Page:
Report by Michael Pilarski, April 2, 2016
Friends of the Trees Society, [email protected]
I recently dug some dandelion root at Finn River Farm’s young, organic apple orchard outside of Chimacum, Washington on the northeast corner of the Olympic Peninsula. The orchard is about 2 acres. There are 29 rows of trellised apples. I would guess one block is 3 years old and one block is 5 years old. In other words, quite a bit of light is still getting to the understory.
They had planted the trees in tilled ground and generously mulched down the row with sawdust. As a result most weeds (and grass) were suppressed, but many dandelion came through the mulch and had a perfect environment. As a result it was the best stand and largest dandelion roots I have ever encountered. The average large root was a half pound. I and a helper dug 80 pounds of roots in a combined 4 hours of digging It took another 6 combined hours to clip off the tops, prep and ship the roots. A lucrative haul. I charge $10 a pound for fresh dandelion root which is high for the trade. You’d get a lot less money from most buyers.
To do this we dug roots out of 4 rows (of the 29). I estimate we took 20% of the root biomass in those rows since we selectively only harvested roots in the middle of the inter-tree space, so as not too cut many tree roots. The aeration I imagine would compensate for the bit of root loss. We are careful when digging to do the undercutting on the side of the root furthest from the tree. I do much more extensive root digging in my agroforestry plantings with no apparent harm to the trees. We don’t leave any holes when we dig and carefully smooth the surface. The plants were in early bloom when we dug them. Ideally we would have dug them just before bloom, same with leaf harvest. There is an optimum timing on this and we were a bit late, but acceptable. Bear in mind, that the severed roots will promptly send up new shoots and in 2 years time another large harvest can be made. Dandelions can be treated as perennials even though the root is dug. Sorta like comfrey or horseradish.
If 80 # was 20% of the root in the 4 rows, that would be 400 pounds in the 4 rows or an average of 100# per row. Mind you those were some of the best rows. But if we conservatively say there was 60 pounds of root per row x 29 rows that = 1,740 pounds of roots out there. If someone had an order for 1000 pounds of fresh roots that would be a financial bonanza from a “weed” growing naturally on the site. No extra work involved to grow it.
What are the other economic opportunities represented by this standing dandelion crop? There were 3 # of tops for every 1 pound of root. This week I will go and harvest a small order of fresh dandelion leaf. I get $10 a pound for fresh green leaf. Just the nice leaves, no flower heads or flower stems. There are probably 1,000 pounds of nice leaves on the site. If you had a market. There are markets for leaves both for edible and herbal uses.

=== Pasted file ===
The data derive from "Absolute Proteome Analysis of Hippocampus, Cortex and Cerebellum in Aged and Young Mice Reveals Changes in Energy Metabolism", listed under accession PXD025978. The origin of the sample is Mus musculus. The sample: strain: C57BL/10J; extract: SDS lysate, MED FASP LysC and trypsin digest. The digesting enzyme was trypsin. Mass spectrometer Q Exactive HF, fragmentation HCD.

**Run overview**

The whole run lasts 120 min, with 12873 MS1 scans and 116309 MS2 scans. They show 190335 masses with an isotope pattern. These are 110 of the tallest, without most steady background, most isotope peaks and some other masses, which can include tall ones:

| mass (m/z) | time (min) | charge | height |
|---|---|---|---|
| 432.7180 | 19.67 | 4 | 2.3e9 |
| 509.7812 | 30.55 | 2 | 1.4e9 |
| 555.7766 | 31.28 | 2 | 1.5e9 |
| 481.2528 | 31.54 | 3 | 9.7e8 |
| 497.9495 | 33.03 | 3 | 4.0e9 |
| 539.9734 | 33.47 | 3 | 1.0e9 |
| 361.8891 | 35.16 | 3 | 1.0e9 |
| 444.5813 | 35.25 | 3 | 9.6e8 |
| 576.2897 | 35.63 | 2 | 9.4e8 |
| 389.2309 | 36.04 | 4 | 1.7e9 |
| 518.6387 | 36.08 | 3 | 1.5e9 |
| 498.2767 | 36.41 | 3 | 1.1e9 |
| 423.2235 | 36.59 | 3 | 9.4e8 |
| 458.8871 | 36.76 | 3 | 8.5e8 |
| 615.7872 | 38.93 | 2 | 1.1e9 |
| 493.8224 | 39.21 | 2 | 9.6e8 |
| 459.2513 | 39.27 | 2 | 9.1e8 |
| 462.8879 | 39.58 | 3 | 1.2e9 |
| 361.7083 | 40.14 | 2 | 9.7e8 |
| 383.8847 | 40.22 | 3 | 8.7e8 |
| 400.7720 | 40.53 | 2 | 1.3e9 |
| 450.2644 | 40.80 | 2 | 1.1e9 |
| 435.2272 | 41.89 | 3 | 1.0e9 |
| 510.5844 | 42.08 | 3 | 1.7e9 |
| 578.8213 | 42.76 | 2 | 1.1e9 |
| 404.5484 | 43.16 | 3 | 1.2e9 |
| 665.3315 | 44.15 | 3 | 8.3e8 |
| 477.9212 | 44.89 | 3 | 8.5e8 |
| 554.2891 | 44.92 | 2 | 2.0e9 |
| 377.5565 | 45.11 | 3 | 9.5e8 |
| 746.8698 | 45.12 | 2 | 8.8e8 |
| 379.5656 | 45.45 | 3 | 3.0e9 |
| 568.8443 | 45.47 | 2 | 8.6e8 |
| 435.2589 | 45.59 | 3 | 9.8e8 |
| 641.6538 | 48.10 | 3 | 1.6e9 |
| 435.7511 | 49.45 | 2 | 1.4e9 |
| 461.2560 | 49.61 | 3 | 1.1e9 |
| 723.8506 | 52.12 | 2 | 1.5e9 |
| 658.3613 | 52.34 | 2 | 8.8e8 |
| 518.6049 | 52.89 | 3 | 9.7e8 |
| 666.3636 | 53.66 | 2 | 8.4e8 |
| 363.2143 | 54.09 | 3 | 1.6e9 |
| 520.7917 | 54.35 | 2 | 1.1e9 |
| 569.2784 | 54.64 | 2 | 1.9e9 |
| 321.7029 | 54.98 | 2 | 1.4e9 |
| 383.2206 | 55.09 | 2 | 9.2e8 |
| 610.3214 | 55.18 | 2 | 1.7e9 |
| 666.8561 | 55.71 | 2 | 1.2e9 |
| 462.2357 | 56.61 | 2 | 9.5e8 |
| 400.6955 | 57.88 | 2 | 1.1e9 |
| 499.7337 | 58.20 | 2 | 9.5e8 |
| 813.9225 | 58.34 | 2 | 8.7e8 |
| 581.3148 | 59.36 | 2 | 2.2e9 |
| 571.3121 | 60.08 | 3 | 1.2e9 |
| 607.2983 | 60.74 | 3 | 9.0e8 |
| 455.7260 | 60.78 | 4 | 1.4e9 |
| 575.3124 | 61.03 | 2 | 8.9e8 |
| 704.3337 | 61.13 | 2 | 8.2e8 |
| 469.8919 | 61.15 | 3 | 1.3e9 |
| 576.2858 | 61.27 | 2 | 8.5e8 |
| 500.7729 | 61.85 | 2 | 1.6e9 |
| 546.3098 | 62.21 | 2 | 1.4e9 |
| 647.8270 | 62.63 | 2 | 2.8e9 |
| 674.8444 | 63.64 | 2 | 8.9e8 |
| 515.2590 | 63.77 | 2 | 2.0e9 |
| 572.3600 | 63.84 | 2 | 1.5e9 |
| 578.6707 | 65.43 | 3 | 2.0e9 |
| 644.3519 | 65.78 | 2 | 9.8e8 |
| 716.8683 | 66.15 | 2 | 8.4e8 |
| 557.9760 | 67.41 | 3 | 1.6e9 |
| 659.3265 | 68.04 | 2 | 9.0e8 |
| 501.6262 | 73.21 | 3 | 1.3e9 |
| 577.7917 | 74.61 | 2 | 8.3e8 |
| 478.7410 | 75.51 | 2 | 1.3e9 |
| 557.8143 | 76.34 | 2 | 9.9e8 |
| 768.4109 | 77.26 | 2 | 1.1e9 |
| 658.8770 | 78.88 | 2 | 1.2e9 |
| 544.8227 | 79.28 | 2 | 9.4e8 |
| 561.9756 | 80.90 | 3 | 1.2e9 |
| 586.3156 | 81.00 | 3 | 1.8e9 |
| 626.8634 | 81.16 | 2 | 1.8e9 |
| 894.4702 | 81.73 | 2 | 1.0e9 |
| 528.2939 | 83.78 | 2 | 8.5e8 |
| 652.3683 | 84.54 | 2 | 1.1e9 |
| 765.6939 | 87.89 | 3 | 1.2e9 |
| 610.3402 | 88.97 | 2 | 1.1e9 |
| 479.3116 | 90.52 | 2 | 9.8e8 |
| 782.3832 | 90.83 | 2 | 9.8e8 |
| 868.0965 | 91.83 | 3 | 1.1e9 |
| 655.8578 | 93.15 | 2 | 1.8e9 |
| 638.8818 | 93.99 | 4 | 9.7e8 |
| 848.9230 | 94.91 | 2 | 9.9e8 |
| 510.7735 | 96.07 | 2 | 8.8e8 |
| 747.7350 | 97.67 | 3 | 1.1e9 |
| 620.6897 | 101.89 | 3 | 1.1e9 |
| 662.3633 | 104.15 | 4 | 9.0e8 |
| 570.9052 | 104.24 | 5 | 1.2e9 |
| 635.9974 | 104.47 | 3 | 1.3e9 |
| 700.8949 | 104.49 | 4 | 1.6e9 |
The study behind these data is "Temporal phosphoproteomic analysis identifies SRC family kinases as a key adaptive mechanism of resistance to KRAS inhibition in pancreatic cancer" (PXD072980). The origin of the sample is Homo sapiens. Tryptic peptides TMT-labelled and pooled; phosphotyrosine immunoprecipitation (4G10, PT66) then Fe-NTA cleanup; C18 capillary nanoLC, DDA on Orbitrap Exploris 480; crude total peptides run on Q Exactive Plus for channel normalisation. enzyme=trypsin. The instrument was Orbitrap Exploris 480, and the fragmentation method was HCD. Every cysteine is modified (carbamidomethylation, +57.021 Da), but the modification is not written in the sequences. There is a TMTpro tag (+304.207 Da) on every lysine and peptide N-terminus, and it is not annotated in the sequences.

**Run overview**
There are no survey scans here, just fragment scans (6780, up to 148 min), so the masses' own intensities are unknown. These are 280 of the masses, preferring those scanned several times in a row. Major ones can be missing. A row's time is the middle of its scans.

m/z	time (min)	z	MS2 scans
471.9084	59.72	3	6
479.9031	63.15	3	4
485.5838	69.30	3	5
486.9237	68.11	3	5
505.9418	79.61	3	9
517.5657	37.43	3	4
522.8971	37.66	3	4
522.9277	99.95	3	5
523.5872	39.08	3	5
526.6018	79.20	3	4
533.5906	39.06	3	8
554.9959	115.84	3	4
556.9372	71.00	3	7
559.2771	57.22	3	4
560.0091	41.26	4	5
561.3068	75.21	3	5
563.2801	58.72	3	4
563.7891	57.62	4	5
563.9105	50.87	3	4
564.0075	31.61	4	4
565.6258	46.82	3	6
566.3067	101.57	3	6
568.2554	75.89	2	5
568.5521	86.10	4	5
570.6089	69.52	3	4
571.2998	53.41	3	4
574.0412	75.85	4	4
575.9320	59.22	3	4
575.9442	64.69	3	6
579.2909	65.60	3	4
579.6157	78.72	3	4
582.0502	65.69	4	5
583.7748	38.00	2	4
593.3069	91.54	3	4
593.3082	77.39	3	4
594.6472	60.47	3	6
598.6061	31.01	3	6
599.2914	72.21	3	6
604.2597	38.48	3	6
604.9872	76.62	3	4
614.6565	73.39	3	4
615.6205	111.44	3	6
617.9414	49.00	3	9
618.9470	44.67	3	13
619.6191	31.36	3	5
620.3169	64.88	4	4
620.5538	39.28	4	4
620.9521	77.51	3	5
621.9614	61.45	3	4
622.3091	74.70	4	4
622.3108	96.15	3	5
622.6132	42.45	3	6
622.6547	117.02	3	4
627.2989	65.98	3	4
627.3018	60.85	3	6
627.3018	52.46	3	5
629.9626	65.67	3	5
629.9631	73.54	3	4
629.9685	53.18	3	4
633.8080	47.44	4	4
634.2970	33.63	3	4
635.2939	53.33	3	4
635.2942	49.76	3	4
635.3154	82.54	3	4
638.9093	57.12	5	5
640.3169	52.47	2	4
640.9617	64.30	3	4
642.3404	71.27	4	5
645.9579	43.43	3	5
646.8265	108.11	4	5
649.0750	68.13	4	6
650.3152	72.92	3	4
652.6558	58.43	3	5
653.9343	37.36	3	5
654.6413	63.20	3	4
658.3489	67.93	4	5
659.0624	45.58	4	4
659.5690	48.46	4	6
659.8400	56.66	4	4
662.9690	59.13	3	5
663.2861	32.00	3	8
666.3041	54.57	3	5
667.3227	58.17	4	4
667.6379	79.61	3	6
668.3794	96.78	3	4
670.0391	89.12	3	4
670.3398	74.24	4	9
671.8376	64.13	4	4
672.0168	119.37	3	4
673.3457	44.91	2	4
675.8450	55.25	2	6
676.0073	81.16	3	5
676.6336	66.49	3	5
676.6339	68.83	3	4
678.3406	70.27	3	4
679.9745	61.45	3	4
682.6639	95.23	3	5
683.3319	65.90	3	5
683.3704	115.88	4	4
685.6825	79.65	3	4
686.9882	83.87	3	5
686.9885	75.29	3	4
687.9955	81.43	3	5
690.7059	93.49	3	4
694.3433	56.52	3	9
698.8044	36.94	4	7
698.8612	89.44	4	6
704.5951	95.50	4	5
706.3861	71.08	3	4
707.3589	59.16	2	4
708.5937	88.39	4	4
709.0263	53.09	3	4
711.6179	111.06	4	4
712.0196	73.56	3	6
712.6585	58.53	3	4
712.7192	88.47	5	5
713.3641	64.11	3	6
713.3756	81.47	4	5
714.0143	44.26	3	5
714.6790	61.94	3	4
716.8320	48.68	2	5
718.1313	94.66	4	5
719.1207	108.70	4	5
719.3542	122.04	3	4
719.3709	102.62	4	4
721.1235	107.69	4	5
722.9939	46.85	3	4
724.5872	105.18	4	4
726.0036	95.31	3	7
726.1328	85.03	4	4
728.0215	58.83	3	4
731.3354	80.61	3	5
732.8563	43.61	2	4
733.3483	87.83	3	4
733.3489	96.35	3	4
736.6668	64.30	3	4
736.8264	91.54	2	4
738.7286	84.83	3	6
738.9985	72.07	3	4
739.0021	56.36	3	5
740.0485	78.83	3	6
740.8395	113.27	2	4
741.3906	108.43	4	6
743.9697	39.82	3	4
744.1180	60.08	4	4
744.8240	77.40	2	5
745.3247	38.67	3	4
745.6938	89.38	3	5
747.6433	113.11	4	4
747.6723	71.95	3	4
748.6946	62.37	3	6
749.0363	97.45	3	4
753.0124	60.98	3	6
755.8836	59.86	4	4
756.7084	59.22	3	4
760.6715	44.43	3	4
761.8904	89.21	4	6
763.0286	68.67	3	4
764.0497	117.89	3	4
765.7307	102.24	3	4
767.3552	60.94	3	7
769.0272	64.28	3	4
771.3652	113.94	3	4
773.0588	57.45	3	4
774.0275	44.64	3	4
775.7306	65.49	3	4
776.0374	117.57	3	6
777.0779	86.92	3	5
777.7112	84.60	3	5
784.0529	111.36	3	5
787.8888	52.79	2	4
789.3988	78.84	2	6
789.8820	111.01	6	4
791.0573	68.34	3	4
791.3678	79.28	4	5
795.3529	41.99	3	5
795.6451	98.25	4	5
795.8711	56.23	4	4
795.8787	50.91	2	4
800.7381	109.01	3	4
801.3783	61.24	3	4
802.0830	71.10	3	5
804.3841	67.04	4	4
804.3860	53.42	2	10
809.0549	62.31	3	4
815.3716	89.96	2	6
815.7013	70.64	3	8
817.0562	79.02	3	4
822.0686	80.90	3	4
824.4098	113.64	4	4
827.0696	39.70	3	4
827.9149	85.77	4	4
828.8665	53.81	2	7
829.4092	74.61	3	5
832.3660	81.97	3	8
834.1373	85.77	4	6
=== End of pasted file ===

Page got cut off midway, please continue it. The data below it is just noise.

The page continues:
Another little-known crop consists of the crowns which make an incredible kimchi. Tasty and super nutritious. It is fiddly to process the crowns down to the edible cores, but the price of value-added, dandelion kimchi would be high.
The flowers make an excellent wine and the value of the dandelion wine you could make off that stand would be in the tens of thousands of dollars. Perhaps the most lucrative value of all the possibilities. The flowers are also used for salads. The flowers could also yield large amounts of honey if a bee-yard was there to take advantage of it.
There is a lot better payback for fresh product then for dry product in herbs in general, but particularly so for dandelion. Dry down rates for both dandelion leaf and root are high. I am going to guess 8:1 and 6:1 ratio for the leaf and root dry-down rate respectively. The root is fiddly to clean up and it would be hard to mechanize. I would not want to go into the bulk dry dandelion root business. Perhaps some dry leaf would give a reasonable return.
This is just one example of an understory crop in an orchard situation. The crop possibilities are virtually endless. Some that come to mind are red clover (for blossoms), asparagus, mints, butterbur (Petasites), comfrey (root and leaf), yarrow and many others. I will make a list at some point. The ideal crop would not have to have any roots dug and be resilient to disturbance during picking and pruning. Be productive in part shade. Not get too tall so as to interfere with picking or lower apples getting light, kinda cuts out asparagus (but they do well in an older orchard where tree limbs are 4 feet off the ground. Pick crops that have beneficial interactions with the trees, especially nitrogen-fixation and fertilizing from root exudates, and which have a beneficial pest/predator relationship.
Pick crops that make most of their growth before trees leaf out. Dandelion is a good example as they have done almost all their growth before the trees even leaf out.
In the case of Finn River Orchard, they are tilling between the rows to keep weeds down. This has resulted in a somewhat compacted inter-row area. Dandelions are tilled frequently and there are very few, large dandelions there. All the good dandelions are in the untilled area in the tree row. Understory crops in the tractor path are more limited in number, but red clover would be one example.
Time will tell if Finn River Farm has the time and staff to take on making any of their dandelion crop into an income stream but the possibility is there. And it serves as an example to other orchard growers. Particularly new plantings.